Loneliness linked to increase social media use

By Bill Levesque • Published: February 15th, 2018
Category: Health in a Heartbeat

If you’re feeling a little blue and lonely, new research indicates a good tonic may be to stop doing something that many people find addictive: Engaging in social media.

A study tracking 579 students at Brigham Young University found that a student’s feeling of loneliness and depression increased the more time he or she spent scrolling through social media sites. The average age of the group was 22, and the students spent between 45 and 150 minutes on social media daily.

The study reinforces previous research findings that suggest we tend to feel more socially isolated when we read the latest posts of friends and acquaintances. That seems counterintuitive. After all, common sense tells us social media should forge connections for people in likeminded, supportive networks.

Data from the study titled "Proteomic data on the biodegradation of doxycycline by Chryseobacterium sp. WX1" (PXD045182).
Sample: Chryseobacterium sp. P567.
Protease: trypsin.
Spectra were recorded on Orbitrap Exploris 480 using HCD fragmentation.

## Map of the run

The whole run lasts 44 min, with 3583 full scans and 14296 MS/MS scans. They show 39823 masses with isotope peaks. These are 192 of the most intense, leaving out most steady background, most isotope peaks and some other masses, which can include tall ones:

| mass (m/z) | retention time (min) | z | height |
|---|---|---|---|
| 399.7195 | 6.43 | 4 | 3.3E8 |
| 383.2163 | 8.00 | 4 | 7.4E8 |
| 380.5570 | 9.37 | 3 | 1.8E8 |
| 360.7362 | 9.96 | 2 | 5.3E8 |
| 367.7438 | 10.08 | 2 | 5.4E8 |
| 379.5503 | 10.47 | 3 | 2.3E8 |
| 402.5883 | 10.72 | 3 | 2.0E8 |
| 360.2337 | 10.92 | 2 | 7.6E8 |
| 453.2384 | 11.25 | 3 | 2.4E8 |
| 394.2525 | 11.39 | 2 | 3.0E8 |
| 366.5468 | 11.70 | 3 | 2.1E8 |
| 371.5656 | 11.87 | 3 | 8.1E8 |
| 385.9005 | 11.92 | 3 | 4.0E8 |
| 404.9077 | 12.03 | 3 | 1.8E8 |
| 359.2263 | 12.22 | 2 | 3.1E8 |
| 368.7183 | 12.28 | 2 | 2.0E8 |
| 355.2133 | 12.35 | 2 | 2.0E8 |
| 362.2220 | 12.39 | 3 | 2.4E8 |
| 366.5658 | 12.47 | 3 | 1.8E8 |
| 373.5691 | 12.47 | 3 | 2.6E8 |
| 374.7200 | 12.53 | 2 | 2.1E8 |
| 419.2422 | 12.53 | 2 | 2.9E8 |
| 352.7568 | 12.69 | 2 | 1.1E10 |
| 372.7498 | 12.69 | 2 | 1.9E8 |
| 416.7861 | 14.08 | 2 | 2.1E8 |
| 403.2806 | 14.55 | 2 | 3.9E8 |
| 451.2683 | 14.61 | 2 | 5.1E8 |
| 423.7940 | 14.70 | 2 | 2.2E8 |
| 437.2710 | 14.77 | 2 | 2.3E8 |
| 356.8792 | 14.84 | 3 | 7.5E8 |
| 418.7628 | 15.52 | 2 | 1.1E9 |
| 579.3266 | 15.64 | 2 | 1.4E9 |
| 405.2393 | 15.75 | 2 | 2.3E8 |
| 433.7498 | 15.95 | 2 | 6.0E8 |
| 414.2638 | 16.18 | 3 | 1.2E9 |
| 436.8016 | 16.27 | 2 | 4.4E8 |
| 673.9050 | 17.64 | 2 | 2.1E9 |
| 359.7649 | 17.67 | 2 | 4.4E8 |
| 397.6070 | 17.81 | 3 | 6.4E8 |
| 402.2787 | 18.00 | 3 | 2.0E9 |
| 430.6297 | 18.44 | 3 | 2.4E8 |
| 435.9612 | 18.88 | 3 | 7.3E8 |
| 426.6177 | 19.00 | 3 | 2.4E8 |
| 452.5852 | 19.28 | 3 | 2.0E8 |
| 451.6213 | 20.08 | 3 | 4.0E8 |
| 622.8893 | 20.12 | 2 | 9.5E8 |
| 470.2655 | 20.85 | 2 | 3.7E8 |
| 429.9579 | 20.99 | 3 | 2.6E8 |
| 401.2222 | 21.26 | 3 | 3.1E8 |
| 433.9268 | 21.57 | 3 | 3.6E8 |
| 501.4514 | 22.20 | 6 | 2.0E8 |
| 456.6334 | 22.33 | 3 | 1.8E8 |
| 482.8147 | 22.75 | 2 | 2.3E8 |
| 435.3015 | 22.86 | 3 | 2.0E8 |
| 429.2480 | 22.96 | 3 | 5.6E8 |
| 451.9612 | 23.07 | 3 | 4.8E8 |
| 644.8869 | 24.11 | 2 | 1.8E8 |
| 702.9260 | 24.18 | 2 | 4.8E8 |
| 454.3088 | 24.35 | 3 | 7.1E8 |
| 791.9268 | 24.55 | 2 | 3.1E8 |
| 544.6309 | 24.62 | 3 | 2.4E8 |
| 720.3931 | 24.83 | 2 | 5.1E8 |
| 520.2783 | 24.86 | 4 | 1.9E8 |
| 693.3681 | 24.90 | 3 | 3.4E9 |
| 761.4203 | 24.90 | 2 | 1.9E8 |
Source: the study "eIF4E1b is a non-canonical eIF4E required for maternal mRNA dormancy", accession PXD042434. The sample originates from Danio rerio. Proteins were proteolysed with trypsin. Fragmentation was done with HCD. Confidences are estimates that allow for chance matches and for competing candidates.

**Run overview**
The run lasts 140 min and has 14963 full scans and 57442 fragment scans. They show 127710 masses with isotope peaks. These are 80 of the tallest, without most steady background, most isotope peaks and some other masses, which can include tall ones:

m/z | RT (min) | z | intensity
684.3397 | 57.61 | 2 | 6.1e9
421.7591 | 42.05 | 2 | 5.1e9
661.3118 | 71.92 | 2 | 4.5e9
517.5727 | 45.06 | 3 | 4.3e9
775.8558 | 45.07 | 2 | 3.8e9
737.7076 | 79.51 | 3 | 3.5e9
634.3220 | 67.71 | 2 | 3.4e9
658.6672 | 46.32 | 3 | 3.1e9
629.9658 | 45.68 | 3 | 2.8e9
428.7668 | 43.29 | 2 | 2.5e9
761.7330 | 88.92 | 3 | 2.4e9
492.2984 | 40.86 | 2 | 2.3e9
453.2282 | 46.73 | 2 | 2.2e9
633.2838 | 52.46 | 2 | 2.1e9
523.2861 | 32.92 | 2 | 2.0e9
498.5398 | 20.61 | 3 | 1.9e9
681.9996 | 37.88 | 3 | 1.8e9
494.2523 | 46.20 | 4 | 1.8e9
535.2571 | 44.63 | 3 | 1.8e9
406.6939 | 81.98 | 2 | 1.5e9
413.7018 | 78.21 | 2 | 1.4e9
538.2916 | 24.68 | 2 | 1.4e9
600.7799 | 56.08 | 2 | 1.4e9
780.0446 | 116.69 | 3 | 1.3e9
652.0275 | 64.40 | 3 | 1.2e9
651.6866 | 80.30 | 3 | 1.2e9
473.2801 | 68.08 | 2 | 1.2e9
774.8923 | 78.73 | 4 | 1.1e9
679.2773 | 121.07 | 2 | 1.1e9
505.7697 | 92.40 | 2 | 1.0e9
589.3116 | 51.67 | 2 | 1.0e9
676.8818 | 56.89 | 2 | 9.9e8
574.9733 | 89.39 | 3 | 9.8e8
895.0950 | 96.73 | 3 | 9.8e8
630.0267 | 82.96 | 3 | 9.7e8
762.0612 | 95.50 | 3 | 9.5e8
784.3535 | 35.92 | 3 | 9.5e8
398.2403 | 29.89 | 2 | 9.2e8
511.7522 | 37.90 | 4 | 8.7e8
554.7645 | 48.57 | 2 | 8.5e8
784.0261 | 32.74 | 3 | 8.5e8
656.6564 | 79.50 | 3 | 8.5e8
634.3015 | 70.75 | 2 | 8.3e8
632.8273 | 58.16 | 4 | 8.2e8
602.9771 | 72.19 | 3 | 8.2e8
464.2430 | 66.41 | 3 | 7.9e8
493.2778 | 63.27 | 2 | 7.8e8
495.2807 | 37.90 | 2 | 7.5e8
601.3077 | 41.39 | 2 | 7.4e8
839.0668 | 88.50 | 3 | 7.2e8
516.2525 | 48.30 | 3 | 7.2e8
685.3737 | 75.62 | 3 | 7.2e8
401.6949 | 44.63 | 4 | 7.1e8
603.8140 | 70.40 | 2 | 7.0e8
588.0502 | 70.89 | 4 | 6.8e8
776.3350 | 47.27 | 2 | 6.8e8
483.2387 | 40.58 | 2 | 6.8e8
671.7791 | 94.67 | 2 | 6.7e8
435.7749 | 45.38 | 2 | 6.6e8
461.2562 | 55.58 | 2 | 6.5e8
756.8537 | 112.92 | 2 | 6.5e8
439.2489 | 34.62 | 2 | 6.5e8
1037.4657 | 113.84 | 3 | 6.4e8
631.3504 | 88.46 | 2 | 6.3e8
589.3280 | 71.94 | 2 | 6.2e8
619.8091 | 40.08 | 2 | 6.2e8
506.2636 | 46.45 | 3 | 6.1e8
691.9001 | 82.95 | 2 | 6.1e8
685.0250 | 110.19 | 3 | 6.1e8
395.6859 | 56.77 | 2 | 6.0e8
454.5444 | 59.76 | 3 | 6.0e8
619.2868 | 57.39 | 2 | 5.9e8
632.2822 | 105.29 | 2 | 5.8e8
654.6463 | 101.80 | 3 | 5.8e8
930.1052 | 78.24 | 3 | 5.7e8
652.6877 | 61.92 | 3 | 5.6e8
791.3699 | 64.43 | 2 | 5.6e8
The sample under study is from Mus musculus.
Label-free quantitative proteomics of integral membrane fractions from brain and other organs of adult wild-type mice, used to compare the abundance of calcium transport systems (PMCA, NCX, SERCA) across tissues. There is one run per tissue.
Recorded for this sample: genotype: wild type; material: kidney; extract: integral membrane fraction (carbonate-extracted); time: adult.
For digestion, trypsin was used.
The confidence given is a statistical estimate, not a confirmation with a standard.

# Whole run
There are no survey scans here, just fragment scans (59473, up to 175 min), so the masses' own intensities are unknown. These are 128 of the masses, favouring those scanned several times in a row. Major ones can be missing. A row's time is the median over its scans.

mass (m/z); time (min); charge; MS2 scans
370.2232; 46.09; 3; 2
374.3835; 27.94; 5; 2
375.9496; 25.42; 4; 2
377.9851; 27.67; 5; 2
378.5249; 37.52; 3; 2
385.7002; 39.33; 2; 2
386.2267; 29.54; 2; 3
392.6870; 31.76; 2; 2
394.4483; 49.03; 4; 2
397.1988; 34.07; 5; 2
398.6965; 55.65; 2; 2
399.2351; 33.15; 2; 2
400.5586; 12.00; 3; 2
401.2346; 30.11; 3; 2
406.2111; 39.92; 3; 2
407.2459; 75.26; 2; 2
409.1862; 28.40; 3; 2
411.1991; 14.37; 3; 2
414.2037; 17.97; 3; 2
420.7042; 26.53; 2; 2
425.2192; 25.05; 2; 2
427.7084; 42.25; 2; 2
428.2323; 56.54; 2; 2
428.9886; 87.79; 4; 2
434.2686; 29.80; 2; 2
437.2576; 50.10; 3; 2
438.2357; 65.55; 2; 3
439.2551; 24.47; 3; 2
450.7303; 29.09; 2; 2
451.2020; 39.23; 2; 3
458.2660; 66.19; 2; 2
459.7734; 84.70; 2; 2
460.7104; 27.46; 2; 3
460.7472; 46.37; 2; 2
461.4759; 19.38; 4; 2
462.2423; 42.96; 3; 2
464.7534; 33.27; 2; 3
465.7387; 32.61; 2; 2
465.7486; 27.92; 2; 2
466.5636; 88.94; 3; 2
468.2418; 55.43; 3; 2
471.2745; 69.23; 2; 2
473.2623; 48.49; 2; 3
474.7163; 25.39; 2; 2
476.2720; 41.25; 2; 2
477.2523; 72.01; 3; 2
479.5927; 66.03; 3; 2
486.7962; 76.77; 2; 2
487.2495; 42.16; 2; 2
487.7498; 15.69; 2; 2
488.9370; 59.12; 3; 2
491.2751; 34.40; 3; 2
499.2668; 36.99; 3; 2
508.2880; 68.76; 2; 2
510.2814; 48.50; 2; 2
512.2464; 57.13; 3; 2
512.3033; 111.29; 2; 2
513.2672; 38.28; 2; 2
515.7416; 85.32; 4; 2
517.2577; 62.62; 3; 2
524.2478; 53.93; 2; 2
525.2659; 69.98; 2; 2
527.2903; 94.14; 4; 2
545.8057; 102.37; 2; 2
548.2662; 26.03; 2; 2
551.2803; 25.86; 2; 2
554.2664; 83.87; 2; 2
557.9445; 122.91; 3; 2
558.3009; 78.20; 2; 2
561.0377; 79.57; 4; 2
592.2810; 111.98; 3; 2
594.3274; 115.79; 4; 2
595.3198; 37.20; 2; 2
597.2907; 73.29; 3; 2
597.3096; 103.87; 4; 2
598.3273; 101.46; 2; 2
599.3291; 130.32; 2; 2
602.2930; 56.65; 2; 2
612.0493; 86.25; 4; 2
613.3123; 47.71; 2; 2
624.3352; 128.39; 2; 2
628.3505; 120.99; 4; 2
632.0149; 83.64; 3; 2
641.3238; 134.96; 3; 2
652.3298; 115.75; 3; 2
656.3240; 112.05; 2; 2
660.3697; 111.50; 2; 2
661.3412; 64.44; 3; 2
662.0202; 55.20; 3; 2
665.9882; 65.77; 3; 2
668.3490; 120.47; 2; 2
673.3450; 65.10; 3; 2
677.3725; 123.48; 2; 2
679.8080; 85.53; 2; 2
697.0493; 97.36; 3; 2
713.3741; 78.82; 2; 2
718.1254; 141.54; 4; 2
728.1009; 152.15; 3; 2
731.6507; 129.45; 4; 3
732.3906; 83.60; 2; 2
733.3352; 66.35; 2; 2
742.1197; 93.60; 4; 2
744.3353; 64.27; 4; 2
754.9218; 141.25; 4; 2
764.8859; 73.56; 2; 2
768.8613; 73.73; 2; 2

The study noted, however, that as students viewed the posts, especially those involving someone’s social life, they begin to think their own lives fall short of the ideal. But they may not realize posts showing friends leading happy, fulfilled lives are merely snapshots of great moments and do not reflect all that is going on in someone’s life.

All this can have health consequences. The feeling of perceived social isolation has been associated with increased illness.

The study also found participants spending the longest time on social media tended to lack motivation and often had trouble sleeping.

Women used social media more often than men, and they expressed more loneliness in the study. For both sexes, being single increased loneliness. But when students engaged with other people, in person, the blues fled and loneliness lifted.

So next time you feel lonely and blue, put your phone down and seek out loved ones to talk with in person.